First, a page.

The January 2022 federal jobs report arrived with optimism. Publications like the New York Times pointed out how 467,000 new jobs beat experts’ predictions. Maybe a turnaround is on the way.
But ADP’s January 2022 National Employment Report splashed cold water on that optimism. Things are still grueling, especially for HR and talent leaders who need to recruit and retain large populations of hourly employees.
Take leisure and hospitality, an industry that’s endured turnover rates as a high as 130% in the past two years. The Bureau of Labor Statistics reports leisure and hospitality expanded by 151,000 jobs in January. But ADP estimates the same industry lost 154,000 employees.
The takeaway: You don’t have control over the Great Resignation. Neither do the analysts. But you do have control over how you respond to it. Right now, millions of hourly employees are desperate to find the company who’ll best support their financial health.
To be that employer, you need to acknowledge how your benefits haven’t kept pace with your employees’ financial realities. When you do, you’ll begin to see what changes you can make to drive the most impact across your recruiting and retention.
Imagine saying to your entire hourly workforce, “We know the last two years have been hard, but don’t worry. New benefits are on the way. They’ll be here in another two years.”
If that sounds harsh, consider things from your employees’ perspective. Nearly 9 in 10 hourly workers (87%) feel financially stressed according to The State of Employee Financial Benefits, a survey report by Wakefield Research and Even.
Consider also that from your employees’ perspective, there is no Great Resignation. To them, this has been coming for a while, as in decades. The cost of necessities has outpaced wages for more than 40 years, including a 4X increase in medical expenses.
Employers know all this financial stress drags down their bottom line, too. A report from Human Resource Executive (HRE) found that 72% of employers agree companies should offer more benefits to relieve employees’ financial stress, especially in the wake of COVID-19.
But despite agreement on both sides that financial relief is needed, not much seems to be happening. HRE found that only 22% of employers have explored new financial benefits enough to 1) establish a budget and 2) know which department will pay for it.
When employees feel you're not moving with urgency on their behalf, they feel like you don’t understand them. Or worse: You do understand them, but you don’t care. Either way, not feeling understood leads to not feeling appreciated, which leads to quitting.
From your employees’ perspective, there is no Great Resignation. To them, this has been coming for a while, as in decades.
Even more challenging for you as an employer, your hourly workers see financial technology exploding around them. They don’t want to hear about the complexities of enterprise payroll. They want to see new benefits that help them keep their cars running, their kitchens stocked with food, and their kids positioned to take advantage of opportunities.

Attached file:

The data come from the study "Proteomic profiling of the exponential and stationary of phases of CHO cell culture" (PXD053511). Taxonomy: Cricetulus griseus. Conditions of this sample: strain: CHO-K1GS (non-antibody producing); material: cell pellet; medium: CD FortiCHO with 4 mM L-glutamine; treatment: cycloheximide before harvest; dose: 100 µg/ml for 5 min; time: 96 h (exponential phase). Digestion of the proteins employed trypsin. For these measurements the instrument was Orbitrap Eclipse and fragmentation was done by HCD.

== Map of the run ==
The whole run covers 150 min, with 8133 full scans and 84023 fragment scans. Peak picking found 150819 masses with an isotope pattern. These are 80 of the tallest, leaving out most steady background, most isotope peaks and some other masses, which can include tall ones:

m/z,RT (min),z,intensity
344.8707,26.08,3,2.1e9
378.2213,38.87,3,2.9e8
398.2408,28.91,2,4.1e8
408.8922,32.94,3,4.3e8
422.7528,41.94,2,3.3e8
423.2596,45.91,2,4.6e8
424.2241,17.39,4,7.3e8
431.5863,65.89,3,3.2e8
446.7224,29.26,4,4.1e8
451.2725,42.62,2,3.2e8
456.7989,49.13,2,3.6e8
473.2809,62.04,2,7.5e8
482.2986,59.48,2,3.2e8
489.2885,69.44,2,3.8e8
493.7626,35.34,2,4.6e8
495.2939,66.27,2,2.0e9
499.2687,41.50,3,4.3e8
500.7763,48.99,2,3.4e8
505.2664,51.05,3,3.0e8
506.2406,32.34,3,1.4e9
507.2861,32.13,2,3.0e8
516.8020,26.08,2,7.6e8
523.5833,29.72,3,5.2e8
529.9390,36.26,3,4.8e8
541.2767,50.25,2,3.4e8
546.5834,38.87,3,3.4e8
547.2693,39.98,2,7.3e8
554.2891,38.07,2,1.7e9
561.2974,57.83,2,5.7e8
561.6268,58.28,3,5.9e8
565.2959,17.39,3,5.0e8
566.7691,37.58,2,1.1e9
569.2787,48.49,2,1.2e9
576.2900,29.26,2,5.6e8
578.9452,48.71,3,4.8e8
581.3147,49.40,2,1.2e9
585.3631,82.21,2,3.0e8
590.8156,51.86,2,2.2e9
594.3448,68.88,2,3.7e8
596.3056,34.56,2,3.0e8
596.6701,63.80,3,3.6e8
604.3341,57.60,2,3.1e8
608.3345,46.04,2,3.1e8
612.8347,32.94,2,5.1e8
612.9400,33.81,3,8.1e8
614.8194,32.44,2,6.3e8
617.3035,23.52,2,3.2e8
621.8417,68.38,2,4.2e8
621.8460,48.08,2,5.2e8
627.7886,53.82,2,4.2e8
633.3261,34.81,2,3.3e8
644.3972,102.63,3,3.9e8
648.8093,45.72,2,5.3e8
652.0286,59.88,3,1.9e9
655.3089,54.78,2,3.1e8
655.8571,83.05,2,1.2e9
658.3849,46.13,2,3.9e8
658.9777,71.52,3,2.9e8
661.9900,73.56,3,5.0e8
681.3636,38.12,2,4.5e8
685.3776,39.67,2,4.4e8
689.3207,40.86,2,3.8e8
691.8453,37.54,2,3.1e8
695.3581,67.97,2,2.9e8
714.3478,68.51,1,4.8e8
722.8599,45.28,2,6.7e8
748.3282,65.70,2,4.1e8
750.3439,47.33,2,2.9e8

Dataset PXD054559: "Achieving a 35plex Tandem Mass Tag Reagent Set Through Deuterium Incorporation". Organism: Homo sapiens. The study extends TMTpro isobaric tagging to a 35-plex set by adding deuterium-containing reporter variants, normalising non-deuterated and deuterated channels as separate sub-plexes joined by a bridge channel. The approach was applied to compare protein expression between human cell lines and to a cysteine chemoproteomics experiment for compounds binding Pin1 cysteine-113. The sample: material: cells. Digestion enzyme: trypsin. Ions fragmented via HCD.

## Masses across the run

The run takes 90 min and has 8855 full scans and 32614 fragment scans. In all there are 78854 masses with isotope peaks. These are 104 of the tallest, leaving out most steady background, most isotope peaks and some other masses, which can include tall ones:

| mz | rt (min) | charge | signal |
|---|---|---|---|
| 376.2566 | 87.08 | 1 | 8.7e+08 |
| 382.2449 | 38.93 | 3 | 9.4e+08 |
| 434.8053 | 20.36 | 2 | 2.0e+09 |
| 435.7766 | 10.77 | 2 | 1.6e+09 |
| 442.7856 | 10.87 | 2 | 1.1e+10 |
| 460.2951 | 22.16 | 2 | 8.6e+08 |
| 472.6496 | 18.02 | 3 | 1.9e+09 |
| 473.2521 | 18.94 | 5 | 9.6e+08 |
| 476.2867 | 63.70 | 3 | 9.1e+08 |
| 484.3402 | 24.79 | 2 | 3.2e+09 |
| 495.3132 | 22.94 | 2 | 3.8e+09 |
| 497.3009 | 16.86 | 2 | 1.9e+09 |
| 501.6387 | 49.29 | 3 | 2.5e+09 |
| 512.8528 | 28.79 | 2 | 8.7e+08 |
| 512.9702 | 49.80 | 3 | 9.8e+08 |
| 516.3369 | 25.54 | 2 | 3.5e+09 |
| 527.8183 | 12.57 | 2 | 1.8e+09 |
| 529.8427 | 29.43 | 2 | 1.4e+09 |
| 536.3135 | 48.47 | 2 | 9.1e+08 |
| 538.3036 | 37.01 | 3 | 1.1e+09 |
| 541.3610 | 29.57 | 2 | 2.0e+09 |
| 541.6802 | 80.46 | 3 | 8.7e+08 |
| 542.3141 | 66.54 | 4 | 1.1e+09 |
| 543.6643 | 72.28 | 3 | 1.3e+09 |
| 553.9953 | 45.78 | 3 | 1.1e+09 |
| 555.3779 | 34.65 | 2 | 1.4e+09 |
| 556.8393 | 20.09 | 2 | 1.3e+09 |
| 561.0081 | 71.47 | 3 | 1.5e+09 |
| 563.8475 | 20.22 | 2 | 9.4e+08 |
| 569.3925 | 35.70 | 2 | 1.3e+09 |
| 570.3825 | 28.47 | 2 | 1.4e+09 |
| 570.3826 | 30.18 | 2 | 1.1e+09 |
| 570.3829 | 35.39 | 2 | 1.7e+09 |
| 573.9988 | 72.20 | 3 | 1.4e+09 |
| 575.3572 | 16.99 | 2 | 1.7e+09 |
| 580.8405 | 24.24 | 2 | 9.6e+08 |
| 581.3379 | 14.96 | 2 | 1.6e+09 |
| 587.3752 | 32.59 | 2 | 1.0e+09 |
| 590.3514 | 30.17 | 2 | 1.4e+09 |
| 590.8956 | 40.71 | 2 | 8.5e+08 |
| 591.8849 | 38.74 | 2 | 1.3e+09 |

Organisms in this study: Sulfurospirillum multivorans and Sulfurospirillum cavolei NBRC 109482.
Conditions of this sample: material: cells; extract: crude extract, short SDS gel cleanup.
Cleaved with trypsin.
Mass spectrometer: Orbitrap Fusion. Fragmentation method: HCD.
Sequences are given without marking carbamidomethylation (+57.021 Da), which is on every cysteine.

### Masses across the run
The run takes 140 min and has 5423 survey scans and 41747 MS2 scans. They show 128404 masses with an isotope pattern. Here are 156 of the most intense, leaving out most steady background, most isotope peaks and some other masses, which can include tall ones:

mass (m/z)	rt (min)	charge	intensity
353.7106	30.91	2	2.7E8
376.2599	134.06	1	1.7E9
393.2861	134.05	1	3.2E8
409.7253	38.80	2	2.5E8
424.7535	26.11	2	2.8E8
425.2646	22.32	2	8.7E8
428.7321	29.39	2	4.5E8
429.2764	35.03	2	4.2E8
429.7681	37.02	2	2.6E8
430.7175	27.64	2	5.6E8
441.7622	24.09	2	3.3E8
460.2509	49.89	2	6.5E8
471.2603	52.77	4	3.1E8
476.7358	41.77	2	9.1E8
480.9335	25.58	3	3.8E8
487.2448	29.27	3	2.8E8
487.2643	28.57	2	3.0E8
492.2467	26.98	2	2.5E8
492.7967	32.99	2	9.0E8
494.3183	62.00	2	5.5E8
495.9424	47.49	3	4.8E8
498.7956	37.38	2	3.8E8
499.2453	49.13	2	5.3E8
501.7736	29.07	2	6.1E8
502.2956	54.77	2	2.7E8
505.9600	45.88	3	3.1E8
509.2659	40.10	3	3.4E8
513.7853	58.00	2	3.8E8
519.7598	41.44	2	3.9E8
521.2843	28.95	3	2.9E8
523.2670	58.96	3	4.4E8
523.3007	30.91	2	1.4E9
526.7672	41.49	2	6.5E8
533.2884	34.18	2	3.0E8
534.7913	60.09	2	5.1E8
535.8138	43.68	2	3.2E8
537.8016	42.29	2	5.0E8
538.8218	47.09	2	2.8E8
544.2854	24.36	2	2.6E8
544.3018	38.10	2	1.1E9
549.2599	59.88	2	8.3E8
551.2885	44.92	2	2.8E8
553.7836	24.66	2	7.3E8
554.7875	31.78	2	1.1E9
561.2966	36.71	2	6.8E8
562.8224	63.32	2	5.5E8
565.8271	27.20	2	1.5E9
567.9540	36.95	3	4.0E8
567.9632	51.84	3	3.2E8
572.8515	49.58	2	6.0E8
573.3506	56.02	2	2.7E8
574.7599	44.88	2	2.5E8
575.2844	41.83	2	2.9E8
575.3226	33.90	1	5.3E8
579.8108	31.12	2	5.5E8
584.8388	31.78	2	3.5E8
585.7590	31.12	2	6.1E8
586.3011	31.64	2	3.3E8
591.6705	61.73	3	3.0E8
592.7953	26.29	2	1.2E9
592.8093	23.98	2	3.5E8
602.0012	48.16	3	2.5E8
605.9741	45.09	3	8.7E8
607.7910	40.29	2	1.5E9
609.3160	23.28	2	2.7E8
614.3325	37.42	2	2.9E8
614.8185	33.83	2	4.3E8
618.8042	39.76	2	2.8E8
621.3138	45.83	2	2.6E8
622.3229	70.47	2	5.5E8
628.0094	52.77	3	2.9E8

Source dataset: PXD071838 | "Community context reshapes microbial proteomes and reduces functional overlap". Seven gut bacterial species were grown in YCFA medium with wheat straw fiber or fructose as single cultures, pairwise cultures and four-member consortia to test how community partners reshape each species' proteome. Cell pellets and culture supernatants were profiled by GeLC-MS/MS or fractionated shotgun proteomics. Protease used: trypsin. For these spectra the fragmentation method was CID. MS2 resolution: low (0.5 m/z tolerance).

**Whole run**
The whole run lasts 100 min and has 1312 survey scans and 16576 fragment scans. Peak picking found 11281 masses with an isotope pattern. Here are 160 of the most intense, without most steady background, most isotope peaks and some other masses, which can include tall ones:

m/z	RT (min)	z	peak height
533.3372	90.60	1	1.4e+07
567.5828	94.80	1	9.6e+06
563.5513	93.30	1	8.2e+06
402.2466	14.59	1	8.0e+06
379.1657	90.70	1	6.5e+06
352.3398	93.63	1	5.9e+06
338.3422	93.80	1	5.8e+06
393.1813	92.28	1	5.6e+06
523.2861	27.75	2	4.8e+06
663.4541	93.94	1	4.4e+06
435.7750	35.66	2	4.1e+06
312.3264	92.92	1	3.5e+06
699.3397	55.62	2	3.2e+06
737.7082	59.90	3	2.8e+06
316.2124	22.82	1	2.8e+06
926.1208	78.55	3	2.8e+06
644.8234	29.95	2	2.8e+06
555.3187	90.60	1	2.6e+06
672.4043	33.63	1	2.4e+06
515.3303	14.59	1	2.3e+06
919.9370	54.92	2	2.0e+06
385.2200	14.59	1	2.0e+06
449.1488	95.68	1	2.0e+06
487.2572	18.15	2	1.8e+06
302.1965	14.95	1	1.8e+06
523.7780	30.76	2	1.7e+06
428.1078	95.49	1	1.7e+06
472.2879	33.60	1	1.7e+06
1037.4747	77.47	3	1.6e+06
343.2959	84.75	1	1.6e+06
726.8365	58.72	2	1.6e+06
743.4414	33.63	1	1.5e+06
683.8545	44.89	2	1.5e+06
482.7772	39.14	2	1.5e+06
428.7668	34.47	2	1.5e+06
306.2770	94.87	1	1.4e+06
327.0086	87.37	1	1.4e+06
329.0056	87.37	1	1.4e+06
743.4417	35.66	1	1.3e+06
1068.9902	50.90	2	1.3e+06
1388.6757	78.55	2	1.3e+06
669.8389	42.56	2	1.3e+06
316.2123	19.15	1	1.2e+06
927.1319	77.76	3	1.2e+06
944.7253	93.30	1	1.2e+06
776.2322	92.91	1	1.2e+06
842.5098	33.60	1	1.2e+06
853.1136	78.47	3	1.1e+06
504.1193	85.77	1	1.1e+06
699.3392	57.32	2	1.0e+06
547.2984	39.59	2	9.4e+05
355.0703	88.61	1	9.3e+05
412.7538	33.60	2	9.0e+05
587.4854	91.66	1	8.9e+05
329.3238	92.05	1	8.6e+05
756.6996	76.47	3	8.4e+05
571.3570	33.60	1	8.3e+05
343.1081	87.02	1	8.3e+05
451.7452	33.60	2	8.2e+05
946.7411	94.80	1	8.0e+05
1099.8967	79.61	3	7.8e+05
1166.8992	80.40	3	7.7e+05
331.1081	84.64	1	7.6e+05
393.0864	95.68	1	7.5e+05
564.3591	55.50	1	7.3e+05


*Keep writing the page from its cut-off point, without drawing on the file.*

So, in a time when neobanks have figured out how to advance your employees a few hundred bucks between checks, your employees are left asking: “Why is my employer making me wait for my money at all, especially when they know I need it?”
Offering 401(k) is not a financial wellness plan. It certainly isn’t for hourly employees, who need to maximize take-home pay to avoid debt, fees, and penalties when they inevitably have to cover a gap between checks.
And yet 401(k), made possible by the Revenue Act of 1978, is the financial benefit most offered to hourly employees. It’s not even close. HRE found that 71% of employers offer 401(k). After that, it’s wide open:
This mismatch shows why 50% of hourly employees say their benefits don’t fit their financial needs. Yes, your hourly employees aspire to participate in 401(k), but they have plenty of rungs to climb on the financial ladder before they get there. Research by Ernst & Young (EY) shows hourly employees’ most pressing form of financial stress comes from chronic shortfalls due to:
401(k) offers limited value until employees have these stressors under control. Until then, 401(k) adds to hourly employees' financial stress because it leaves them with less cash to work with each paycheck.
Benefits that help toward the beginning of the financial journey are what hourly employees need most. Think benefits like earned wage access (EWA), emergency savings, and automatic budgeting.
Hourly employees need these benefits so badly, they’re seeking out the employers who offer them. Three-quarters (73%) of hourly employees want EWA, and 3 in 5 (57%) would likely leave for a similar job that offered free on-demand pay.
Hourly employees need financial benefits like earned wage access (EWA) so badly, they’re seeking out the employers who offer them.
It’s not about one-off or cafeteria-style benefits, either. Employees want holistic, progressive financial wellness plans. That’s reflected by the 74% of employees who want to work for an employer who offers financial planning, budgeting, and automated savings tools according to the Workforce Institute at UKG.
To win and retain the hourly employees you need, you need to see them as customers. That is, people with a problem. They need to prioritize their financial health more than ever before, but few employers are offering the benefits they need to build lasting financial wellness.
The State of Employee Financial Health Benefits shows you what 1,000 hourly workers at large U.S. employers think of their benefits. You’ll learn how well traditional benefits match their current financial realities (spoiler: not very well). You’ll then gain insights on what changes will drive the most ROI when it comes to recruiting, retaining, and engaging your hourly employees.